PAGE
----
It has been a mostly peaceful day on our Loch of the Lowes osprey nest today, thank goodness, so we can all get over the excitement of the last few days! There has been much sharing of incubation duties between the male and female, and no fewer than four fish deliveries to the nest today. There was some aerial action this morning when the male gave chase to some carrion crows who dive bombed the nest- a standard tactic that they use to trick adult birds into leaving tasty eggs unprotected. There was also one intruder osprey around this afternoon briefly, but no serious aggression.

Here’s a stunning photo of one of our Ospreys at Loch of the Lowes by Phil Hannah- copyright.Osprey at Loch of the Lowes by Phil Hannah- copyright.

You will notice the webcams are back up again- techno gremlins successfully banished again- thanks to Michael our IT officer and Stuart from Scottish Communications.

Lastly, thank you to everyone who has phoned, emailed and tweeted us with support for our wonderful volunteer and staff team who did such a great job protecting the birds on Sunday during the disturbance incident. Its is a timely reminder to everyone this Easter to remember all birds and their nests are legally protected, and to keep a safe respectful distance in order not to cause disturbance, and allow the birds we love to breed in peace.

Ranger Emma

Posted in Diary 2014 |

Webcam Offline Temporarily Sorry

HI folks, it never seems to rain but it pours- on top of our human disturbance incident yesterday at the osprey nest yesterday ( see below) , now the webcam is playing up! The problem again appears to be the computer streaming side of things- rest assured we still have great images in the visitor centre and see and monitor the birds. We have a technician working to restore the images to our web audience as soon as possible.

Meanwhile, both bird shave been enjoying the spring sunshine- its been glorious today- and the male brought his mate a large half a pike this afternoon around 4.30pm, taking his turn incubating whilst she went off to eat. All appears to be well with the egg- but will it be joined by another tonight???

Ranger Emma

Posted in Diary 2014 |

Osprey Diary 14th April

Proud New osprey dad- 13th April, SWT

Proud New osprey dad- 13th April, SWT

Our first osprey egg of 2014 was most welcome , laid very early Sunday morning- just in time to help us celebrate 50 wonderful years of the Scottish Wildlife Trust. Our visitor centre as packed yesterday with people enjoying watching the birds incubating their new egg- with both adults taking turns. Charmingly the male seems so besotted with his new egg, he was seen yesterday a couple of times pushing the female off so he could have a go incubating!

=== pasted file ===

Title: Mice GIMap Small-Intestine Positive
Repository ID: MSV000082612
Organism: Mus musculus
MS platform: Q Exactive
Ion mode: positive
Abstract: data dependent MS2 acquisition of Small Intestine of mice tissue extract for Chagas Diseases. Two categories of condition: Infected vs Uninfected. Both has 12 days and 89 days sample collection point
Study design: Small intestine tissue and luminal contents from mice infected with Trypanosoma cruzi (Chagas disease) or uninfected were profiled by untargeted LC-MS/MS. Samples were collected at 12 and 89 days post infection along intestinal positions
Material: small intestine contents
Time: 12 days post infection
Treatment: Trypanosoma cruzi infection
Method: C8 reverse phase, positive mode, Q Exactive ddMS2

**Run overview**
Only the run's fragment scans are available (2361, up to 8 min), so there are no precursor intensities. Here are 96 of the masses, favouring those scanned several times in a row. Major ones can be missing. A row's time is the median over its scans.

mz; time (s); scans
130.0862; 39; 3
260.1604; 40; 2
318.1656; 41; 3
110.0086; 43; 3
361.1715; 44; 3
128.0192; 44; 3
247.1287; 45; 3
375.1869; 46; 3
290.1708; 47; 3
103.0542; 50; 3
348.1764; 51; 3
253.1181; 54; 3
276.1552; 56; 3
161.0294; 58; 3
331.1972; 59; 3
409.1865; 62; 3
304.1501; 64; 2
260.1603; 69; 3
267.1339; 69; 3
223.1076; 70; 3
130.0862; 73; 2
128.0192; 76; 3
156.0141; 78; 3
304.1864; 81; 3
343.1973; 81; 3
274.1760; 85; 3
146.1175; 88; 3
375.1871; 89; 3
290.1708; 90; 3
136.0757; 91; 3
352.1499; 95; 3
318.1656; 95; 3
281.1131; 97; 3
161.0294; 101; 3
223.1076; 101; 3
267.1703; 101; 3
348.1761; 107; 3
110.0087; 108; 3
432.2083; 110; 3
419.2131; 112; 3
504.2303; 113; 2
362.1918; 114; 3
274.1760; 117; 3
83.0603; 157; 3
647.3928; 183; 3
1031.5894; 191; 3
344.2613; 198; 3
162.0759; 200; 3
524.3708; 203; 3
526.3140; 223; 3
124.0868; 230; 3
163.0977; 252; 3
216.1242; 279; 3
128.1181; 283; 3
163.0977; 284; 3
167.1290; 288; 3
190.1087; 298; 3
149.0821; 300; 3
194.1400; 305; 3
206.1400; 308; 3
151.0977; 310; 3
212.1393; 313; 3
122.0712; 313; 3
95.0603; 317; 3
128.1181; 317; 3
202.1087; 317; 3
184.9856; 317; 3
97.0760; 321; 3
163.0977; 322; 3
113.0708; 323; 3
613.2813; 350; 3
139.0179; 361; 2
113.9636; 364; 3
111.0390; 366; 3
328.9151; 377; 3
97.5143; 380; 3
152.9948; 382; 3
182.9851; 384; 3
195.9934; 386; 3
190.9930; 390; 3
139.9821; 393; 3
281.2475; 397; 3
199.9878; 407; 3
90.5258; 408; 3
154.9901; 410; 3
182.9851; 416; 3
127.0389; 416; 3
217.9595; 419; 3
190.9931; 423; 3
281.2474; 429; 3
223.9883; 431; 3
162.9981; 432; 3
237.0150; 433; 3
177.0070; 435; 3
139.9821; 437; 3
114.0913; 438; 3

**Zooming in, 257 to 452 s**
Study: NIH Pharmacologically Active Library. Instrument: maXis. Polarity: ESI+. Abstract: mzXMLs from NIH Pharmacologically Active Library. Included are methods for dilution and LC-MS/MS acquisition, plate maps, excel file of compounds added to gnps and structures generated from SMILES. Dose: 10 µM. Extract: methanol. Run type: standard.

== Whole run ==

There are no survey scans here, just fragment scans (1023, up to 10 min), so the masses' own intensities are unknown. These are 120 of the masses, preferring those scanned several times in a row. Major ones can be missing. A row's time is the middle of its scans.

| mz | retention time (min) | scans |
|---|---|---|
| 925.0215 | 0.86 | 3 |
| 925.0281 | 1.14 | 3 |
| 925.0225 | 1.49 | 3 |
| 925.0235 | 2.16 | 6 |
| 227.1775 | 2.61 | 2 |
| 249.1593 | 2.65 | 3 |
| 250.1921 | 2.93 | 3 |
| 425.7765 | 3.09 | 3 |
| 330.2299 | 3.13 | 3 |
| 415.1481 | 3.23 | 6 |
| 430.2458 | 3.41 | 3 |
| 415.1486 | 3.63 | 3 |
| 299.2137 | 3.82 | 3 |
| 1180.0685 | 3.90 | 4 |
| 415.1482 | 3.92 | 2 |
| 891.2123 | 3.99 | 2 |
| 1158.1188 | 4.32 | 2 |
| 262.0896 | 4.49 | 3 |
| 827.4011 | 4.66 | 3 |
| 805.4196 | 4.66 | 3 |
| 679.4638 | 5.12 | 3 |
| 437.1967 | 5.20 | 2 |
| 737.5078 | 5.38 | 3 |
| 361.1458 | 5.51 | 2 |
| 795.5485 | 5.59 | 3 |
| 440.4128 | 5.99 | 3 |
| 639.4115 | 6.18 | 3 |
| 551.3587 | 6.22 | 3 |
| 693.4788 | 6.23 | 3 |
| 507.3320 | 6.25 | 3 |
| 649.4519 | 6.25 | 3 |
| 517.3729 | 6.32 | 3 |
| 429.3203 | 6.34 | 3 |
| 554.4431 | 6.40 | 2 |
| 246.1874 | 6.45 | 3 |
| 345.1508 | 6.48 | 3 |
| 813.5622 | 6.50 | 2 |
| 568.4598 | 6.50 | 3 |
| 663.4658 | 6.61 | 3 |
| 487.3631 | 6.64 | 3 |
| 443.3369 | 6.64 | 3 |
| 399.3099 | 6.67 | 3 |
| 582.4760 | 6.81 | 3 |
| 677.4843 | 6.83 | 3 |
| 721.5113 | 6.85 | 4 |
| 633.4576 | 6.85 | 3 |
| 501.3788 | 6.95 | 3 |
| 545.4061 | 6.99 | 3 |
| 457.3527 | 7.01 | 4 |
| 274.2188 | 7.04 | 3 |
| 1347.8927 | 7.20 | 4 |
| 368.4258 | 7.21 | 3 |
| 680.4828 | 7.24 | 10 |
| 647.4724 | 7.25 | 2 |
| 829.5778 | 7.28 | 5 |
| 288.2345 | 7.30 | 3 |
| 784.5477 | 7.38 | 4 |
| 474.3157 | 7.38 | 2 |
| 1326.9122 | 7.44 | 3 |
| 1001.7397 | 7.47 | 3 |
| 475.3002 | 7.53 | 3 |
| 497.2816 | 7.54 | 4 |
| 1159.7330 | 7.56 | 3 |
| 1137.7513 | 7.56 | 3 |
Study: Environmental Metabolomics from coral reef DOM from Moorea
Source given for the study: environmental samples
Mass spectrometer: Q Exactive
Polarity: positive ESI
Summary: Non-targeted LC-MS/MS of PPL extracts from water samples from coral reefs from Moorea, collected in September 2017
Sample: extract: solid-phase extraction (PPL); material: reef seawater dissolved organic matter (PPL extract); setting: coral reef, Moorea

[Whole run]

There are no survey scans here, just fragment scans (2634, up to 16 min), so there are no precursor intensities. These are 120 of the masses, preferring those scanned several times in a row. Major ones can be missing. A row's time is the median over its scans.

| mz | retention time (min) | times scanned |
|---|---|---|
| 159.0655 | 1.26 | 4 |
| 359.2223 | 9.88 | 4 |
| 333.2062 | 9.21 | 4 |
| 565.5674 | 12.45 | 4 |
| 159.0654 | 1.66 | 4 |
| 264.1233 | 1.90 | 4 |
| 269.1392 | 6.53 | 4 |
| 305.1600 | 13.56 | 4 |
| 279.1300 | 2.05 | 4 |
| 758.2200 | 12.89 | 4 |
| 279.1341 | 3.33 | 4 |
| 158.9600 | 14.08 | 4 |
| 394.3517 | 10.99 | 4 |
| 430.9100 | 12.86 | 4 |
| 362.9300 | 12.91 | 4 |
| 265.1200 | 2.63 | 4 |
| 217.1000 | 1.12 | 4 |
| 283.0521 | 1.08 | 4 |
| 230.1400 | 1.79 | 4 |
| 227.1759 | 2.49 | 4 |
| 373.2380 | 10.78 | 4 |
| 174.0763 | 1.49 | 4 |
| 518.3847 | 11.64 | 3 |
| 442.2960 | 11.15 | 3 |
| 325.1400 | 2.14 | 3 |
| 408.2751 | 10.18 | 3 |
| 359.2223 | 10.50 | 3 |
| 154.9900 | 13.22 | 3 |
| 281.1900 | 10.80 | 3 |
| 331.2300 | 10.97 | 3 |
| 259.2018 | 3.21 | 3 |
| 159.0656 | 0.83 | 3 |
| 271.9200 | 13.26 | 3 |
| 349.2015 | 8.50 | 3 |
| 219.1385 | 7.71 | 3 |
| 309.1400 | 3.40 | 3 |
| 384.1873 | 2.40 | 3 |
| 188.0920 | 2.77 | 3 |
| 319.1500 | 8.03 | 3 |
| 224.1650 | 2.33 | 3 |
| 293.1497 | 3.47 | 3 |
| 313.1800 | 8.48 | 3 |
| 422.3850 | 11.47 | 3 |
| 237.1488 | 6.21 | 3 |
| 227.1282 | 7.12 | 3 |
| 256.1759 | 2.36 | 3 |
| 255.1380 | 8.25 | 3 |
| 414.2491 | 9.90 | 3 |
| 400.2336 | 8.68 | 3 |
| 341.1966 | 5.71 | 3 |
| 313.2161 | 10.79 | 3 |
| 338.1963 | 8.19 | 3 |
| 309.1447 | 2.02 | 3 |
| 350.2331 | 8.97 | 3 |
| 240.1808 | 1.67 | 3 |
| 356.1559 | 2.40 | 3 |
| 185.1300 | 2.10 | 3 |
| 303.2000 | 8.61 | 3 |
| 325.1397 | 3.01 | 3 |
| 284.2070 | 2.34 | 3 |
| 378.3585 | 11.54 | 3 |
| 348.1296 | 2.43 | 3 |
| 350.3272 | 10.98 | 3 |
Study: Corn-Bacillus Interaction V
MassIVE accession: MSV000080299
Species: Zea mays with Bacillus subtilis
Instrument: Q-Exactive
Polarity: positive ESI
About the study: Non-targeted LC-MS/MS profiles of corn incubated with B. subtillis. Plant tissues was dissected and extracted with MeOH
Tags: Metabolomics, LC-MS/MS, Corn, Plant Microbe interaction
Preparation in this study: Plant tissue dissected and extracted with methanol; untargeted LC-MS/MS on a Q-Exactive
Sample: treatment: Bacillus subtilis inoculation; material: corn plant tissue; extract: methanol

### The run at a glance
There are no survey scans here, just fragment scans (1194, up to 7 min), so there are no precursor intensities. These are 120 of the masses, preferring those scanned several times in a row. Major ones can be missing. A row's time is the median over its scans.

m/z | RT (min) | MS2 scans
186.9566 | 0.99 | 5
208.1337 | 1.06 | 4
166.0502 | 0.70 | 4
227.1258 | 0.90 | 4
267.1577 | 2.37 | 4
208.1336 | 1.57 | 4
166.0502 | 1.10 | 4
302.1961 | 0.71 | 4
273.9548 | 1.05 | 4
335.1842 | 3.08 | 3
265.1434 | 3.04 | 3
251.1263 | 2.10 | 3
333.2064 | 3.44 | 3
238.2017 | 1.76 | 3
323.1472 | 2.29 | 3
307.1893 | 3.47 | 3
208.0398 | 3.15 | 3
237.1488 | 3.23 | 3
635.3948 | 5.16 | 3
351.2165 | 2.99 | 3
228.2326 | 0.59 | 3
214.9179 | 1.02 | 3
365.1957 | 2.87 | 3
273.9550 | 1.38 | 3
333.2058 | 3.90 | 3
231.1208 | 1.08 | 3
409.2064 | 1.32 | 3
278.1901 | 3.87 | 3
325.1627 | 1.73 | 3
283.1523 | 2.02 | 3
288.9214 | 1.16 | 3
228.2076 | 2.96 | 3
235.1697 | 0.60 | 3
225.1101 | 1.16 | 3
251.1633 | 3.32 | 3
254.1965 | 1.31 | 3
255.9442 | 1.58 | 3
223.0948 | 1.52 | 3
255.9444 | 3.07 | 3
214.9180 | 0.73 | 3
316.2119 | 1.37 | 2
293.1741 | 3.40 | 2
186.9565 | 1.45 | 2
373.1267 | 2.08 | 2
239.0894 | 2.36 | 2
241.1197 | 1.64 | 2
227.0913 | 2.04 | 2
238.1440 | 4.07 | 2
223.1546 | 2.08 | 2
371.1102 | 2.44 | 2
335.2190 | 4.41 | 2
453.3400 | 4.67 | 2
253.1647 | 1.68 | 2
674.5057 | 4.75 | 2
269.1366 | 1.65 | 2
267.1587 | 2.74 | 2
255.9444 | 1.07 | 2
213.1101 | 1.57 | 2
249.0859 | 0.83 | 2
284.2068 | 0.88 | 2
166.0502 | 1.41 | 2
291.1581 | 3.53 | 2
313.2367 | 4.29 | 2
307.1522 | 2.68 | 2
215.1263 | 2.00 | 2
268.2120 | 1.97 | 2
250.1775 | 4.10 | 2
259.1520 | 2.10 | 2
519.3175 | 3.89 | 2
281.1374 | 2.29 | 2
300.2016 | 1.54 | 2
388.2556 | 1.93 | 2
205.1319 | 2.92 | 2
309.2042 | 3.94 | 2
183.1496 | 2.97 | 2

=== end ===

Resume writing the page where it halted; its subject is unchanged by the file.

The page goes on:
Sadly the egg’s first day was not uneventful , however, as many of you noticed around 2pm yesterday  the female osprey was frightened off the nest. She was away for quite a while, and even on her return, she was unsettled and didn’t resume incubation for another 10minutes. We are so very lucky that in this period an opportunistic predator didn’t happen by, and that the weather was gloriously warm so the egg is unlikely to have suffered any damage.

What caused the disturbance was the irresponsible actions of two people who walked into the small area of the reserve that is off limits this time of year to protect the breeding birds. We always welcome responsible users of our reserves abiding by the Scottish Outdoor Access Code, but there are some areas where the legal protection of vulnerable species take precedence for a few weeks each year- as in the area round our osprey nest.

It was the quick thinking and calm professionalism of our wonderful team of volunteers  and staff , which enabled the situation to be resolved as quickly as possible with local police assistance. This highlights the reasons we still have a 24hr, 7 day a week Osprey Nest Protection Watch, staffed by over 70 volunteers- whose hard work is so worthwhile and appreciated.  It shows that even if human disturbance is unintentional, it can cause serious harm to vulnerable species and can cause breeding failure or even nest abandonment. It is vital if the conservation success of the osprey’s UK recovery is to continue ,  that nests are protected.

It also highlights why we have gone to such lengths to provide first class viewing facilities at Loch of the Lowes for the birds- to make it safe, enjoyable, and accessible to all, without disturbing or compromising  the birds. We also help people understand what a safe and respectful distance is from such nests, wherever they are being found or watched.

I have to say I am immensely proud to lead such a dedicated team of people who share in this important osprey protection task, and hope you will join me is sending out a huge THANK YOU to them all for their sterling work this weekend and during the whole breeding season.

 

Posted in Diary 2014 |

Osprey Egg Laid by Moonlight 13th April

Wonderful news here at Loch of the Lowes with out first Osprey egg of the 2014 breeding season laid overnight.  At around 12.30 last night our nightwatch staff noticed classic egg laying behaviour- the bird lying low and panting, and at 12.47 the female stood up to reveal her new egg.  It is just as well the birds have built such a deep , snug cup in the centre of the nest as it was so windy last night, the whole nest tree was rocking.

First Osprey egg of the 2014 season at Loch of the Lowes- copyright SWT

First Osprey egg of the 2014 season at Loch of the Lowes- copyright SWT

 

Since it was laid, the egg has been carefully tended and both birds have taken a turn incubating. The male is particularly keen to have a go- just now he pushed the female right off , insisting it was his turn- this is a fantastic sign that he is bonding with the egg and his instincts to provide and care for it are fully aroused, which bodes well for the future.

What a fantastic treat to celebrate SWT’s 50th anniversary this weekend!!! The staff and volunteers here are over the moon, and we are so relieved that our beloved female is still breeding at her advanced age. Why not drop in today to share the excitement- entry is FREE at all our visitors centres today only.

Posted in Diary 2014 |